We’re at the end of the world. The plague has come and wiped out most. But the kids at Hope Juvenile Deletion Center don’t know it yet. They’ve been locked away from their routines, until it happens. 

Told from multiple points of view, we meet a rag tag team of kids going through the motions of every day life for them. Sort of a Lord of the Flies meets Covid.. so if you’re still not over pandemic, I’d wait to read this. The cast is diverse and there’s a lot of potential for the story. They are struggling in most ways some of us, so they’re definitely relatable. I was mislead but the synopsis thinking this was a thriller but it’s not really, more survival.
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An updated, more hopeful Lord of the Flies, this is definitely not the book to read if you're experiencing COVID burnout. Although it doesn't lean as heavily on the mystery element as the summary presents, the plot moves along quickly, covering the practical and emotional elements of trying to get through a plague in a manner both readable and heartfelt. The cast was diverse and the philosophical discussions were interesting. However, I did feel as if the cast of side characters was a bit unwieldy and didn't get differentiated enough, and although the main characters were interesting and relatable, it still seemed as if I wasn't getting very deeply into their heads. I also didn't necessarily find that the non-POV insertions added to the story. Perhaps recommend to those who enjoy the procedural elements of survival stories more than those who are looking for truly dystopian/postapocalyptic works.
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I started this book and was quickly swept away in it and felt every emotion imaginable.   A timely tale that opens your eyes to the forgotten ones, this story was well written.  The characters were likeable - even the ones who at first didn't seem that way.  They all experienced great growth through the story and it was clear to see the how's and why's.   The ending was not rushed at all but did leave me with alot of questions and hope (ha).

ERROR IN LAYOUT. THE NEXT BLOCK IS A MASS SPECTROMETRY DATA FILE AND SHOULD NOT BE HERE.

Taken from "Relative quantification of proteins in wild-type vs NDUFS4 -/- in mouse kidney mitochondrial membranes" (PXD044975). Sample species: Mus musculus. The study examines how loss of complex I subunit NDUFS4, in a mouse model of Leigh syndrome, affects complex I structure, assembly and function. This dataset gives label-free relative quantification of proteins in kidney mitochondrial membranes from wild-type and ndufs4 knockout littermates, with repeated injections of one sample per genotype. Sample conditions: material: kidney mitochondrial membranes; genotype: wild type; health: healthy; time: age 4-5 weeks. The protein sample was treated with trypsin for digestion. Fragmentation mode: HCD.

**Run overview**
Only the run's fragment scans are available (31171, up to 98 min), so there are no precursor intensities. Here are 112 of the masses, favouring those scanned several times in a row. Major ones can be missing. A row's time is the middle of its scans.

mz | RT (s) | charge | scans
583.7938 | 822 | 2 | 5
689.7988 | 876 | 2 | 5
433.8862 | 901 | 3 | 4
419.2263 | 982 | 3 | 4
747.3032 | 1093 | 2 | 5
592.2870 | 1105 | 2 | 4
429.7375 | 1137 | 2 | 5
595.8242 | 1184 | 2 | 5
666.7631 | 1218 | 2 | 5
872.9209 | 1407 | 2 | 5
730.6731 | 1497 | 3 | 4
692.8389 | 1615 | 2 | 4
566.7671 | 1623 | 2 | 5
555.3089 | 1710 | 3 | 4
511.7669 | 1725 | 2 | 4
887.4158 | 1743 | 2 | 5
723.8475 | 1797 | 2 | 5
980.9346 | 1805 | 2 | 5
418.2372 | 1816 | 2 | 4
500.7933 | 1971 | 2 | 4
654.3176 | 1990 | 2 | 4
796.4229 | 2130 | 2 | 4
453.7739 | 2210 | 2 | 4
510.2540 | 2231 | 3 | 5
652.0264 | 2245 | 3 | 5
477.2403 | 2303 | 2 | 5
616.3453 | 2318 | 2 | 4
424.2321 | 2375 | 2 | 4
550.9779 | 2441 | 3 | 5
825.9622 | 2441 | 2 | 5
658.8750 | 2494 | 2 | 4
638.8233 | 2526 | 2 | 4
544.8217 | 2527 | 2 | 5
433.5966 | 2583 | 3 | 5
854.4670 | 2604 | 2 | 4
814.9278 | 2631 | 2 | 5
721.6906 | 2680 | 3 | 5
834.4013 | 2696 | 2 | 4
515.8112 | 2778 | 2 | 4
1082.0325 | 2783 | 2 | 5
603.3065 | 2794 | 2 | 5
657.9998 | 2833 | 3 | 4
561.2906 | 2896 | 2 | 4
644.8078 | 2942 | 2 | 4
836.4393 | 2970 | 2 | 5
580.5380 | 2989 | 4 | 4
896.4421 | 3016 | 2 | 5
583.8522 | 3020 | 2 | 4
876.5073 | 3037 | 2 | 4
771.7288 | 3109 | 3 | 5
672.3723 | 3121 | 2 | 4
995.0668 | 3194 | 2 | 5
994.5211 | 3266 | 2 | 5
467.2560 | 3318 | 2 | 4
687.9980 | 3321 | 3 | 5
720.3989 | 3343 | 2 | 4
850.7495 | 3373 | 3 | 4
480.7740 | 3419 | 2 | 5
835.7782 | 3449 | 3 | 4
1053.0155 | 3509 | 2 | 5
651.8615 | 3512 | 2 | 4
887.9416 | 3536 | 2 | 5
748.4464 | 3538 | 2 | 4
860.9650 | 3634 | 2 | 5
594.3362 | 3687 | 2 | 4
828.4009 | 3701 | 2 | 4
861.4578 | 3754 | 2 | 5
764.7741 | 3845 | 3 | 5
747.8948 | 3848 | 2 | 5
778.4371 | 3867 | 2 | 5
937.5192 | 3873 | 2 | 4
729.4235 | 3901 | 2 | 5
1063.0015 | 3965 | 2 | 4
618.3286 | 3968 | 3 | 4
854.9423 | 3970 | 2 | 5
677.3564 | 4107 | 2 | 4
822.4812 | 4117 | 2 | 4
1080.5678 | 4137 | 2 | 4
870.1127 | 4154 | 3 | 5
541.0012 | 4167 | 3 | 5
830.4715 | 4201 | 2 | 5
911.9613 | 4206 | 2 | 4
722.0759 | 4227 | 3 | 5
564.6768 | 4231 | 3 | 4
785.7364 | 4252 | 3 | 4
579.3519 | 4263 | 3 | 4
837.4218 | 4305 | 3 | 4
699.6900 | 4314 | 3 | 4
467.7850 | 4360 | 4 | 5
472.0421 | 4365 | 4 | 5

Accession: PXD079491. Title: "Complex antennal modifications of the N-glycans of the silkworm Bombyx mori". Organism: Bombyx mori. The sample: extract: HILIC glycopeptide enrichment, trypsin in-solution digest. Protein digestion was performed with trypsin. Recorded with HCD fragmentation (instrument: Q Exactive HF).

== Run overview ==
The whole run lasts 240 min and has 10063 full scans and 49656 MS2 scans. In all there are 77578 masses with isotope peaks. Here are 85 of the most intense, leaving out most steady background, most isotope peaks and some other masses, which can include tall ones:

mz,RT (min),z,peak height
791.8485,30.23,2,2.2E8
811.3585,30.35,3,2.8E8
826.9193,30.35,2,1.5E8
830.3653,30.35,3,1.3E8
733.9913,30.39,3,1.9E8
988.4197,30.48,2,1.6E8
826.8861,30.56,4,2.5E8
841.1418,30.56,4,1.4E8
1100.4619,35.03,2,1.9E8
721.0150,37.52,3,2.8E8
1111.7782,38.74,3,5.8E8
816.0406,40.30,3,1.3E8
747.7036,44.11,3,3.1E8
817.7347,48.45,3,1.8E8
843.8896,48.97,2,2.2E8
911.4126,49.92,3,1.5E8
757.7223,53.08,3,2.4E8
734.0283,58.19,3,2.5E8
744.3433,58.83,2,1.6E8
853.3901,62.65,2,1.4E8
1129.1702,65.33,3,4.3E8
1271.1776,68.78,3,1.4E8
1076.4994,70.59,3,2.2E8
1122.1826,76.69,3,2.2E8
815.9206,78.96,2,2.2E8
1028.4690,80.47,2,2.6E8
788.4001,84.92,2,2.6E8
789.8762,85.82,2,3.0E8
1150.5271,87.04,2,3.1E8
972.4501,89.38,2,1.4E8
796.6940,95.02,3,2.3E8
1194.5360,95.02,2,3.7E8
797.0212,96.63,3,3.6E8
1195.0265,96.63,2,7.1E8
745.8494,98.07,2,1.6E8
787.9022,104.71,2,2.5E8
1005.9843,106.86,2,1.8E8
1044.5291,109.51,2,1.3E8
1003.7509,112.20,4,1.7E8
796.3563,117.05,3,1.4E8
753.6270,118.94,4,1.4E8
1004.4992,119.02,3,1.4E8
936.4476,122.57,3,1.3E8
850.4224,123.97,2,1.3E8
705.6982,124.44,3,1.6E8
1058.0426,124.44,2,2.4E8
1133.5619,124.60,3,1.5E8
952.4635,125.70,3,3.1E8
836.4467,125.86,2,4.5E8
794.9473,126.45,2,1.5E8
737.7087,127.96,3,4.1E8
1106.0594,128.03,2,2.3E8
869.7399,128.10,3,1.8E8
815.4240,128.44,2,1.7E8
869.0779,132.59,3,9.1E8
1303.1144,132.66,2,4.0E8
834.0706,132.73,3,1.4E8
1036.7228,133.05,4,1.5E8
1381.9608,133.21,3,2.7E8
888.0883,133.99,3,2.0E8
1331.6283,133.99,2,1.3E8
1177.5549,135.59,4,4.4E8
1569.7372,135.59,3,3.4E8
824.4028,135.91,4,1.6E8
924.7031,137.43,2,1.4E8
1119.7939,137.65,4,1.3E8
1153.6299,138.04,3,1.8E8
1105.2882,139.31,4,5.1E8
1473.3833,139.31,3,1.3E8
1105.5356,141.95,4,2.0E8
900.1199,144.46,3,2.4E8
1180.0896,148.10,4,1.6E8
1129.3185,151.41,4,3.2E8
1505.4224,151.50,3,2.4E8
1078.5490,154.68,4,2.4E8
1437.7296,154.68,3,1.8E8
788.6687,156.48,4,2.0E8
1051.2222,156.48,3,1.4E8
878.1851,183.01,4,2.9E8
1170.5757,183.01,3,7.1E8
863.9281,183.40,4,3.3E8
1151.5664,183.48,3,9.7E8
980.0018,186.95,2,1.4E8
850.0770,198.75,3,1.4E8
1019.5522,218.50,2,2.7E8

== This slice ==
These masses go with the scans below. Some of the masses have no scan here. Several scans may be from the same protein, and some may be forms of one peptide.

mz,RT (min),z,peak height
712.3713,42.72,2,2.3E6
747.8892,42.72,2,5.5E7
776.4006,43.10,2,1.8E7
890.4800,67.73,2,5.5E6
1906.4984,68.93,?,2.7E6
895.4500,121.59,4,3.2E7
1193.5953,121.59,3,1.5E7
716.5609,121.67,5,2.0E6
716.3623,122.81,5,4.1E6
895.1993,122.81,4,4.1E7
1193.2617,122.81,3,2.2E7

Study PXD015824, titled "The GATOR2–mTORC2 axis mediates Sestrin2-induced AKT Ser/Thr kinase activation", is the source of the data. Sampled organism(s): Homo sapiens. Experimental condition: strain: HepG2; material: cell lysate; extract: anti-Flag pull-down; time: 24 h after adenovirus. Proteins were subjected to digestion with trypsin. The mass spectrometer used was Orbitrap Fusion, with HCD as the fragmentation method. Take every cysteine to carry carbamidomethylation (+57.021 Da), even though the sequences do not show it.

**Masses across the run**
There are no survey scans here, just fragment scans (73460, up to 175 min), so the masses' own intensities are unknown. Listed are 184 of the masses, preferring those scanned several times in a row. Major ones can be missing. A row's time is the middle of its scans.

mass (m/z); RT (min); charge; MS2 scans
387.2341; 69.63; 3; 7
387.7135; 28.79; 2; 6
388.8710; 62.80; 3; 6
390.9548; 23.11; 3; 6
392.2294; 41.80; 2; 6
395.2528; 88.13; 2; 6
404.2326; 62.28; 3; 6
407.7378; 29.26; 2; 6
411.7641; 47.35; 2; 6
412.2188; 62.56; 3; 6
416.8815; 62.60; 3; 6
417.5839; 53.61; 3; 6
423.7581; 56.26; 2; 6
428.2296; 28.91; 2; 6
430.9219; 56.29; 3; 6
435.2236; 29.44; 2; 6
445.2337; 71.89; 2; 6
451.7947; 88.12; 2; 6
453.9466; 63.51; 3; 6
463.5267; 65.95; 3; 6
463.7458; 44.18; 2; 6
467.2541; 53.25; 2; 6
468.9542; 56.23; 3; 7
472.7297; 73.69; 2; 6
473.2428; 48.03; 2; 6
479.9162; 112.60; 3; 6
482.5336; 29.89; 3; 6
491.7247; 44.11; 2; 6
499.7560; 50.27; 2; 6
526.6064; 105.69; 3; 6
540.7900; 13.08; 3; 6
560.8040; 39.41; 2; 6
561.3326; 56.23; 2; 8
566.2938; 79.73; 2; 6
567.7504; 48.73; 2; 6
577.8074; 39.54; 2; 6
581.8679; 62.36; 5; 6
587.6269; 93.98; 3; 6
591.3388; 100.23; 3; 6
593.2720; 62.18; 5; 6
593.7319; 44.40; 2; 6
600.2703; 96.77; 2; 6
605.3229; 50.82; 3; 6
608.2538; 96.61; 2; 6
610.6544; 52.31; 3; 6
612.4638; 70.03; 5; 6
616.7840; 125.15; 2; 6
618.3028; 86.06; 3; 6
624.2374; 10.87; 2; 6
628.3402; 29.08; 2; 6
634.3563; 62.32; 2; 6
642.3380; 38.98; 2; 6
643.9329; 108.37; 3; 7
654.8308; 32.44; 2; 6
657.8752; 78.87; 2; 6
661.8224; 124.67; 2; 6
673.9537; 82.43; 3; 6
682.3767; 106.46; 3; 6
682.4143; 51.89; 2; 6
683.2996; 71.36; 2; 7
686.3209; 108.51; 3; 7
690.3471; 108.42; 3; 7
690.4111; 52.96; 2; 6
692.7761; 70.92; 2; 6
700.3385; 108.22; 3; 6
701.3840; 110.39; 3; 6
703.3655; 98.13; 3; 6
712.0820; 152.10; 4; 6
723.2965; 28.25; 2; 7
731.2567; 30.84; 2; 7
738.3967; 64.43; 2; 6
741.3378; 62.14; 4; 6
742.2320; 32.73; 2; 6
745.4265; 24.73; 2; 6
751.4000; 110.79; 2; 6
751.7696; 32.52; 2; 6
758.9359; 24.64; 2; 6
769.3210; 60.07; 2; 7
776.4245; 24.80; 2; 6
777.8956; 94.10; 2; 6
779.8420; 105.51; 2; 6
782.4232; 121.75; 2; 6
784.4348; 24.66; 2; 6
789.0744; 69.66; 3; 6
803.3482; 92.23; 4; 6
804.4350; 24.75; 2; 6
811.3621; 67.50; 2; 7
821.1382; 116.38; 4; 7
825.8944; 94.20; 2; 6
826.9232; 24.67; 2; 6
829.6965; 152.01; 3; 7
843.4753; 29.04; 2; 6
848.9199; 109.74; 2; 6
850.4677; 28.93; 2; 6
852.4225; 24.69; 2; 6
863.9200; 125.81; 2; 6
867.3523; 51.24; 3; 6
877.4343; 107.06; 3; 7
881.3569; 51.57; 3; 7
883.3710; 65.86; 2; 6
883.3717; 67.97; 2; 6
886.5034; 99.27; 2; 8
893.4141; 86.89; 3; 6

I recommend this book to anyone who enjoys thier fiction with a bit of end of world/survival thrown in. 

Great job!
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This book hit home. The author even stated she wrote this while recovering from Covid.  I felt for each of the kids that were locked up in the Hope Juvenile Treatment Center.  To be left and forgotten when then world gets sick is so scary. These kids were brave, though. Society basically gave up on them, but they came together the best they could. They took care of themselves and the sick the best they could. Wow...what a story.  Marieke Nijkamp grabs you by the heart with this book.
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This was a really good read for myself. I found I got through it quite quick as I wanted to know what happened next and also related to it a lot due to the current events happening around the world. I loved all the characters and how each of them narrated the story!
Defiantly recommend if your looking for a  gripping, action packed YA book.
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Thank you Netgalley for this Arc!

I was not really prepared for this one.  The book has to do with a plague that really feels like an almost direct commentary on the pandemic we are currently going thru and while I thought the writing and character driven plot were very well done, this story just wasn't something I really wanted to focus on so much right now.